Inside Black Widow, the Navy’s New Sub-Hunting Exercise to Challenge Russia

MH-60R Seahawk Helicopter and USS Wasp
An MH-60R Seahawk Helicopter, attached to Helicopter Marine Strike Squadron (HSM) 46, prepares to lower a dipping sonar transducer during anti-submarine warfare (ASW) training with the amphibious assault ship USS Wasp (LHD 1), Sept. 13, 2020. (Eric Shorter/U.S. Navy)

The Navy has ships, submarines and aircraft in the North Atlantic this week as the service tests its ability to detect and track undersea vessels in a region where Russian activity has been ramping up.

Exercise Black Widow, which started Saturday and runs through the end of the week, is focused on anti-submarine warfare. The exercise follows several public comments from Navy leaders about increased Russian undersea activity there, posing new challenges in a region they say must be viewed as a contested battlespace.

"This is where the fight is ... where the competition is," Vice Adm. Andrew Lewis, commander of U.S. 2nd Fleet, told reporters Wednesday. "We've got to maintain our positional advantage over the adversary -- specifically in the Atlantic, the undersea capability of the Russians. We have got to maintain that advantage."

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The amphibious assault ship Wasp; guided-missile destroyers Arleigh Burke and McFaul; two fast attack submarines -- one Virginia class and one Los Angeles class; and patrol aircraft are participating in Black Widow.

The name of the new exercise stems from a submarine tactic that involves breaking a bullseye into quadrants, resembling a spider web. Undersea Warfighting Development Center decided on Black Widow since it’s the most powerful and lethal spider.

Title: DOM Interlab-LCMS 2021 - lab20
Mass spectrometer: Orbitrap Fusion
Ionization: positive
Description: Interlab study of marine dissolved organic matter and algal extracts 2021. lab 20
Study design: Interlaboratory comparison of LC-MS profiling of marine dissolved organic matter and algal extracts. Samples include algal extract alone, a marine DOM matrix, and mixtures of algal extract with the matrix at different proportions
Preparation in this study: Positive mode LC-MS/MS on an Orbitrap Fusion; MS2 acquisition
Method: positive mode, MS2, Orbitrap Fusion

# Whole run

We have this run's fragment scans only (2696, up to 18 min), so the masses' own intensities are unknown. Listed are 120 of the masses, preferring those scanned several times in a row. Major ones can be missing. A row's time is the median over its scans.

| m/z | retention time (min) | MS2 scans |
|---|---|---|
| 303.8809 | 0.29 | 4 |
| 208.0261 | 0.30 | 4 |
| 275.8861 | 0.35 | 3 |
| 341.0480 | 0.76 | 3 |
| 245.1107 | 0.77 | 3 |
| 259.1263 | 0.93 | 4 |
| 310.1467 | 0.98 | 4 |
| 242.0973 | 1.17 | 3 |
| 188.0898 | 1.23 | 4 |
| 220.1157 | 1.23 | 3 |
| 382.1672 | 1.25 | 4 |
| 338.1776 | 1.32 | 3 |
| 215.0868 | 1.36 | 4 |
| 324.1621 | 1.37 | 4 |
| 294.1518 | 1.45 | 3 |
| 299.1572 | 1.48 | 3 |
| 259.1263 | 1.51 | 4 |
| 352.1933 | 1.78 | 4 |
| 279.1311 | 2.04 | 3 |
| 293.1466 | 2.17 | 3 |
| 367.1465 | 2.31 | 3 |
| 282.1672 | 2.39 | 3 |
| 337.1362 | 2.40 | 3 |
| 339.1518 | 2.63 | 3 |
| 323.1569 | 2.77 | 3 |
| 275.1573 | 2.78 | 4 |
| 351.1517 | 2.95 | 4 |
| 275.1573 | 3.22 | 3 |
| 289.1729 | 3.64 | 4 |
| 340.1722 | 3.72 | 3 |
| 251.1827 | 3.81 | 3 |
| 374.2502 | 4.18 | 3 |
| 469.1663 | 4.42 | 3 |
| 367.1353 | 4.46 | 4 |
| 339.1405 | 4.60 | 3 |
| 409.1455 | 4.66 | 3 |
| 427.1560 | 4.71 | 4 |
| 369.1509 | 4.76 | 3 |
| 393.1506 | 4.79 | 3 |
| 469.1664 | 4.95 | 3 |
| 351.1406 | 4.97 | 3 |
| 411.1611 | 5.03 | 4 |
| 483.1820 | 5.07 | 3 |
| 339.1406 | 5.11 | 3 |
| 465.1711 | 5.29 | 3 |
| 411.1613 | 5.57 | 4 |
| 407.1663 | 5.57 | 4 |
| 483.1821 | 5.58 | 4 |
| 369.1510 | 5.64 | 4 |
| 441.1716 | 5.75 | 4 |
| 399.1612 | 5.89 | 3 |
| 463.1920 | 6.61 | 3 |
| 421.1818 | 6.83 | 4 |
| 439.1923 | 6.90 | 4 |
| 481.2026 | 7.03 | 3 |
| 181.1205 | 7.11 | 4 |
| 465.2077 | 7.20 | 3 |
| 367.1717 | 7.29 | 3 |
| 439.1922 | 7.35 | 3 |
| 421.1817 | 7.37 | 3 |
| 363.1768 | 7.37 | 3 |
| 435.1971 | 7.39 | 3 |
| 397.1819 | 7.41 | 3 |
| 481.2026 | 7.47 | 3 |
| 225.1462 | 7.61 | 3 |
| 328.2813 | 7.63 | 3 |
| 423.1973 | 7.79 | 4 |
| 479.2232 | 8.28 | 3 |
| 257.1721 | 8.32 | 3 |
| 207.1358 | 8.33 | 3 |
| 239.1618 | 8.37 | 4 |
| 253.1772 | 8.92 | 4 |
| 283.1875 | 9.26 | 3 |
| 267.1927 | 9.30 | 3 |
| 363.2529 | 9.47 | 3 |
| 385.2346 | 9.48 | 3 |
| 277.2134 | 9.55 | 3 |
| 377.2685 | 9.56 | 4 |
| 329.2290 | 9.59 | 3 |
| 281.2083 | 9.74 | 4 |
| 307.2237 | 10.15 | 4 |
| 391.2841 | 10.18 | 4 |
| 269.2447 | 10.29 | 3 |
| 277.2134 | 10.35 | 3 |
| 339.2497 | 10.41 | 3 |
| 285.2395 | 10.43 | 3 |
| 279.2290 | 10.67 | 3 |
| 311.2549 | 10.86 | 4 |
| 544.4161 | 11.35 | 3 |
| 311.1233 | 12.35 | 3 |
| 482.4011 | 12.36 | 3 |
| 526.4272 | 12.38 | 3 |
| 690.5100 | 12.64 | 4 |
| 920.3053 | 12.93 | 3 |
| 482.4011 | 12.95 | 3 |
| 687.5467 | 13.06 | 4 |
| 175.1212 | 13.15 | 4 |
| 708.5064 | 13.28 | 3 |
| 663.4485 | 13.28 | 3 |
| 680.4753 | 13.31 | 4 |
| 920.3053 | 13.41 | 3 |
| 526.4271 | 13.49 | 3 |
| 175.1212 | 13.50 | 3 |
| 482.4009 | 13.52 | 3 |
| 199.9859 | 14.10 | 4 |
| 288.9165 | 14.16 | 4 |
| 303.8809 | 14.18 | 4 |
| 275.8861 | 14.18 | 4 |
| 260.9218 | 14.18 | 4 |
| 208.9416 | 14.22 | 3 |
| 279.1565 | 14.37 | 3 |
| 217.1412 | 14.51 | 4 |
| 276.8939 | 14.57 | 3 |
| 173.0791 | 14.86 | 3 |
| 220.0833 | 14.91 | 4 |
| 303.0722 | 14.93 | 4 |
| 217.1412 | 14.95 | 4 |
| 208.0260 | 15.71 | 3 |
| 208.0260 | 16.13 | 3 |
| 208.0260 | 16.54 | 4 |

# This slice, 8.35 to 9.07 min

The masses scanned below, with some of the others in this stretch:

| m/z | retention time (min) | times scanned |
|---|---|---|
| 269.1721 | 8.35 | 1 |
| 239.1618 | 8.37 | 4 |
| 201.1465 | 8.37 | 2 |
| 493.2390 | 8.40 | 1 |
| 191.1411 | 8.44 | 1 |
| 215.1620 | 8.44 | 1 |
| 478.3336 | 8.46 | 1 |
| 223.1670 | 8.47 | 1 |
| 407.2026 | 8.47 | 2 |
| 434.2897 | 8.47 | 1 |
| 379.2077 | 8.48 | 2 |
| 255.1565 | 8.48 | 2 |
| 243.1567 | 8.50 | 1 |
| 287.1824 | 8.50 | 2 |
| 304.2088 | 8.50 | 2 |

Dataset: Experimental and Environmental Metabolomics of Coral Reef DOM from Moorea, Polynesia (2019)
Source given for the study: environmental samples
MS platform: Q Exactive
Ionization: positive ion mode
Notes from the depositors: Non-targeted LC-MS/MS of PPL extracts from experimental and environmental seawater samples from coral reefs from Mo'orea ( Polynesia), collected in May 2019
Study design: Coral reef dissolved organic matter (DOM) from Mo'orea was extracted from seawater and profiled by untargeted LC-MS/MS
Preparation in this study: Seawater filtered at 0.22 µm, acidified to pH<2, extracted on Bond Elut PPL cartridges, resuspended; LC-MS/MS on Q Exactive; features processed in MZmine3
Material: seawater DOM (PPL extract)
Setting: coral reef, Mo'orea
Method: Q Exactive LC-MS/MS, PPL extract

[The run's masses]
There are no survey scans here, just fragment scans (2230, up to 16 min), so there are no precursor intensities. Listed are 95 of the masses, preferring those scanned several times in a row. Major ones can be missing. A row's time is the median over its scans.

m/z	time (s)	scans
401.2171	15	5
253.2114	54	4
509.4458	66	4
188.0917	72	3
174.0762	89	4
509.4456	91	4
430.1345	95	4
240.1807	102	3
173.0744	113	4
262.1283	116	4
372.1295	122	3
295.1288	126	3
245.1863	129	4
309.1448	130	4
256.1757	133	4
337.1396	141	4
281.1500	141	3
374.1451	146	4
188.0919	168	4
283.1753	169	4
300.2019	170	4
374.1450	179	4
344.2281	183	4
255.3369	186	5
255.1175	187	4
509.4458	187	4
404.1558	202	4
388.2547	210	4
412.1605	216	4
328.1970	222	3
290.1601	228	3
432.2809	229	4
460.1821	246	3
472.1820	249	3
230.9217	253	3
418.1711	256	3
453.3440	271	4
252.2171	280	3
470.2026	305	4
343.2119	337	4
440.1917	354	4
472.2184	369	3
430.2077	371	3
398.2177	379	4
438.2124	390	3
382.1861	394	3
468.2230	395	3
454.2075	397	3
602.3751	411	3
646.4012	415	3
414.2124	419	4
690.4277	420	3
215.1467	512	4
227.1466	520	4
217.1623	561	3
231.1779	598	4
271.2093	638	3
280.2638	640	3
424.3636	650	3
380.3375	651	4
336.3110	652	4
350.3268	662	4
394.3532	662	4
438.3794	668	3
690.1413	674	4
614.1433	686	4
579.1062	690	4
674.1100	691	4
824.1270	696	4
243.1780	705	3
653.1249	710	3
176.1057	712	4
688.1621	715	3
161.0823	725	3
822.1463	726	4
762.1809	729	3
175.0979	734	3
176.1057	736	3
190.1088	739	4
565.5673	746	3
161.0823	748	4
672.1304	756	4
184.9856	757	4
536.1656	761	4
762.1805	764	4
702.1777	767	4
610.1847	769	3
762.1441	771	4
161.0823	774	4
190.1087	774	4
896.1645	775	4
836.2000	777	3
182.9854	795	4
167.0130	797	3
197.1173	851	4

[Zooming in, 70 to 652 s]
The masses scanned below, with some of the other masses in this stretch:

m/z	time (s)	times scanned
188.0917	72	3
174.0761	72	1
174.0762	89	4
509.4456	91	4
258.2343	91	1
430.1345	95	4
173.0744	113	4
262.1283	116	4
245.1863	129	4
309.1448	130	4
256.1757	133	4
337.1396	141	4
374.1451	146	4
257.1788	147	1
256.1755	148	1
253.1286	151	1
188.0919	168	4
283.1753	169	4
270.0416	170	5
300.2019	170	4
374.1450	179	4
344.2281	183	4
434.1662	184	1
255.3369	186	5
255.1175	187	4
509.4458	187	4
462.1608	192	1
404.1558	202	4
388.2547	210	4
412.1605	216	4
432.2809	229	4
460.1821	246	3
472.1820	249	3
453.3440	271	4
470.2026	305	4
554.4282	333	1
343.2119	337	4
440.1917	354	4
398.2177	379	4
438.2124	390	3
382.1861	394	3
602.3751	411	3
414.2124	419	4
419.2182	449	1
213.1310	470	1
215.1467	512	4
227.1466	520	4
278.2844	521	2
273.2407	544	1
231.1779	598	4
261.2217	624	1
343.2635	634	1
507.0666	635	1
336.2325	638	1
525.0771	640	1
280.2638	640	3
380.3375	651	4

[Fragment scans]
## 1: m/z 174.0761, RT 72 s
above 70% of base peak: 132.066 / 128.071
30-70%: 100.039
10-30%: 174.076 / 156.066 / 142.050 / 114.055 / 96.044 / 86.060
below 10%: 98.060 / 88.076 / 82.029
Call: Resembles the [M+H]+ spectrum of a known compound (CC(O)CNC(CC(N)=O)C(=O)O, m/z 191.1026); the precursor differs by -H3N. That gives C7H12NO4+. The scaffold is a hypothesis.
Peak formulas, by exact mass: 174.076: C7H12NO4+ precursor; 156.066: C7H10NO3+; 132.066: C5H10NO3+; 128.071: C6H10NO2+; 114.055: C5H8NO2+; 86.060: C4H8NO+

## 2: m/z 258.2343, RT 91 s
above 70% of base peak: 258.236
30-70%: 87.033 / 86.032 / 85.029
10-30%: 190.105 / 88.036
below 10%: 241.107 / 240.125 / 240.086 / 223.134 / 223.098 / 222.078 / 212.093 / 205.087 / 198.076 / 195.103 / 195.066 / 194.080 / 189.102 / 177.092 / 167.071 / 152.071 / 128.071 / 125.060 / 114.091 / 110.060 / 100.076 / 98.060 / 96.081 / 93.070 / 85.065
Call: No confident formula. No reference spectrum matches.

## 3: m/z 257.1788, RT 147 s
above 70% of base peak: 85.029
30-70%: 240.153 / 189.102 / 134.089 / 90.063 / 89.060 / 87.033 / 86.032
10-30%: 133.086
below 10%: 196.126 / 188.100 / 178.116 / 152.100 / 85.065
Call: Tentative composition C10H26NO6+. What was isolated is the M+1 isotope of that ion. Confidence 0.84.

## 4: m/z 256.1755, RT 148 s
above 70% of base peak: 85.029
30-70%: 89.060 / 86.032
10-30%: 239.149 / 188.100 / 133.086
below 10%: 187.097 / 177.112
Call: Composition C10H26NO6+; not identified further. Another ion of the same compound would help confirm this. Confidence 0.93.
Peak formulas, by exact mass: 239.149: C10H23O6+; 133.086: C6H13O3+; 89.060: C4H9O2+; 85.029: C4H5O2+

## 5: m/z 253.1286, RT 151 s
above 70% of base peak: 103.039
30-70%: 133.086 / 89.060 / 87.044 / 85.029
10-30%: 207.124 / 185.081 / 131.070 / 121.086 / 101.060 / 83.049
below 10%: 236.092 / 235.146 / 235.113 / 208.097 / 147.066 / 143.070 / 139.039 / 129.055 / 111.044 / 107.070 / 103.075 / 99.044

Navy leaders declined to say whether they spotted any Russian underwater activity during the exercise. Both the Russians and Chinese have invested heavily in undersea-warfare capabilities, said Vice Adm. Daryl Caudle, commander of Submarine Forces Atlantic.

Russia is fielding some of the most advanced subs in the world -- both fast-attack guided-missile shooters and ballistic-missile shooters, Caudle said.

"That is their capital ship," he said. "... This is a significant issue."

The Russians "took a knee" for more than a decade, Caudle added, leaving many to believe the American homeland was not under threat from the country. That's no longer the case, he said.

"We have to be prepared here to conduct high-end combat operations in local waters just like we do abroad now because of the threats," he said.

Navy leaders have stressed that the service needs to invest heavily in unmanned technologies to better address threats from more tech-savvy and sophisticated adversaries. Lewis declined to answer a question from about whether the Navy is using unmanned platforms during Black Widow, or if they see a need for them during the exercise.

The Navy is using MH-60R Seahawk helicopters and P-8 Poseidon maritime-patrol and reconnaissance aircraft during the exercise, which Rear Adm. Jim Waters, commander of the newly re-established Submarine Group Two, called "a very lethal combination." Both can see below the waterline -- the Seahawk from lower altitudes and the reconnaissance aircraft from higher up.

Black Widow has been a test in command and control as the Navy has put submarines, ships and aircraft in the region to practice anti-submarine warfare.

"I think this exercise is reflective of the absolute commitment of the Navy -- all communities in the Navy -- to anti-submarine warfare," Waters said.

-- Gina Harkins can be reached at Follow her on Twitter @ginaaharkins.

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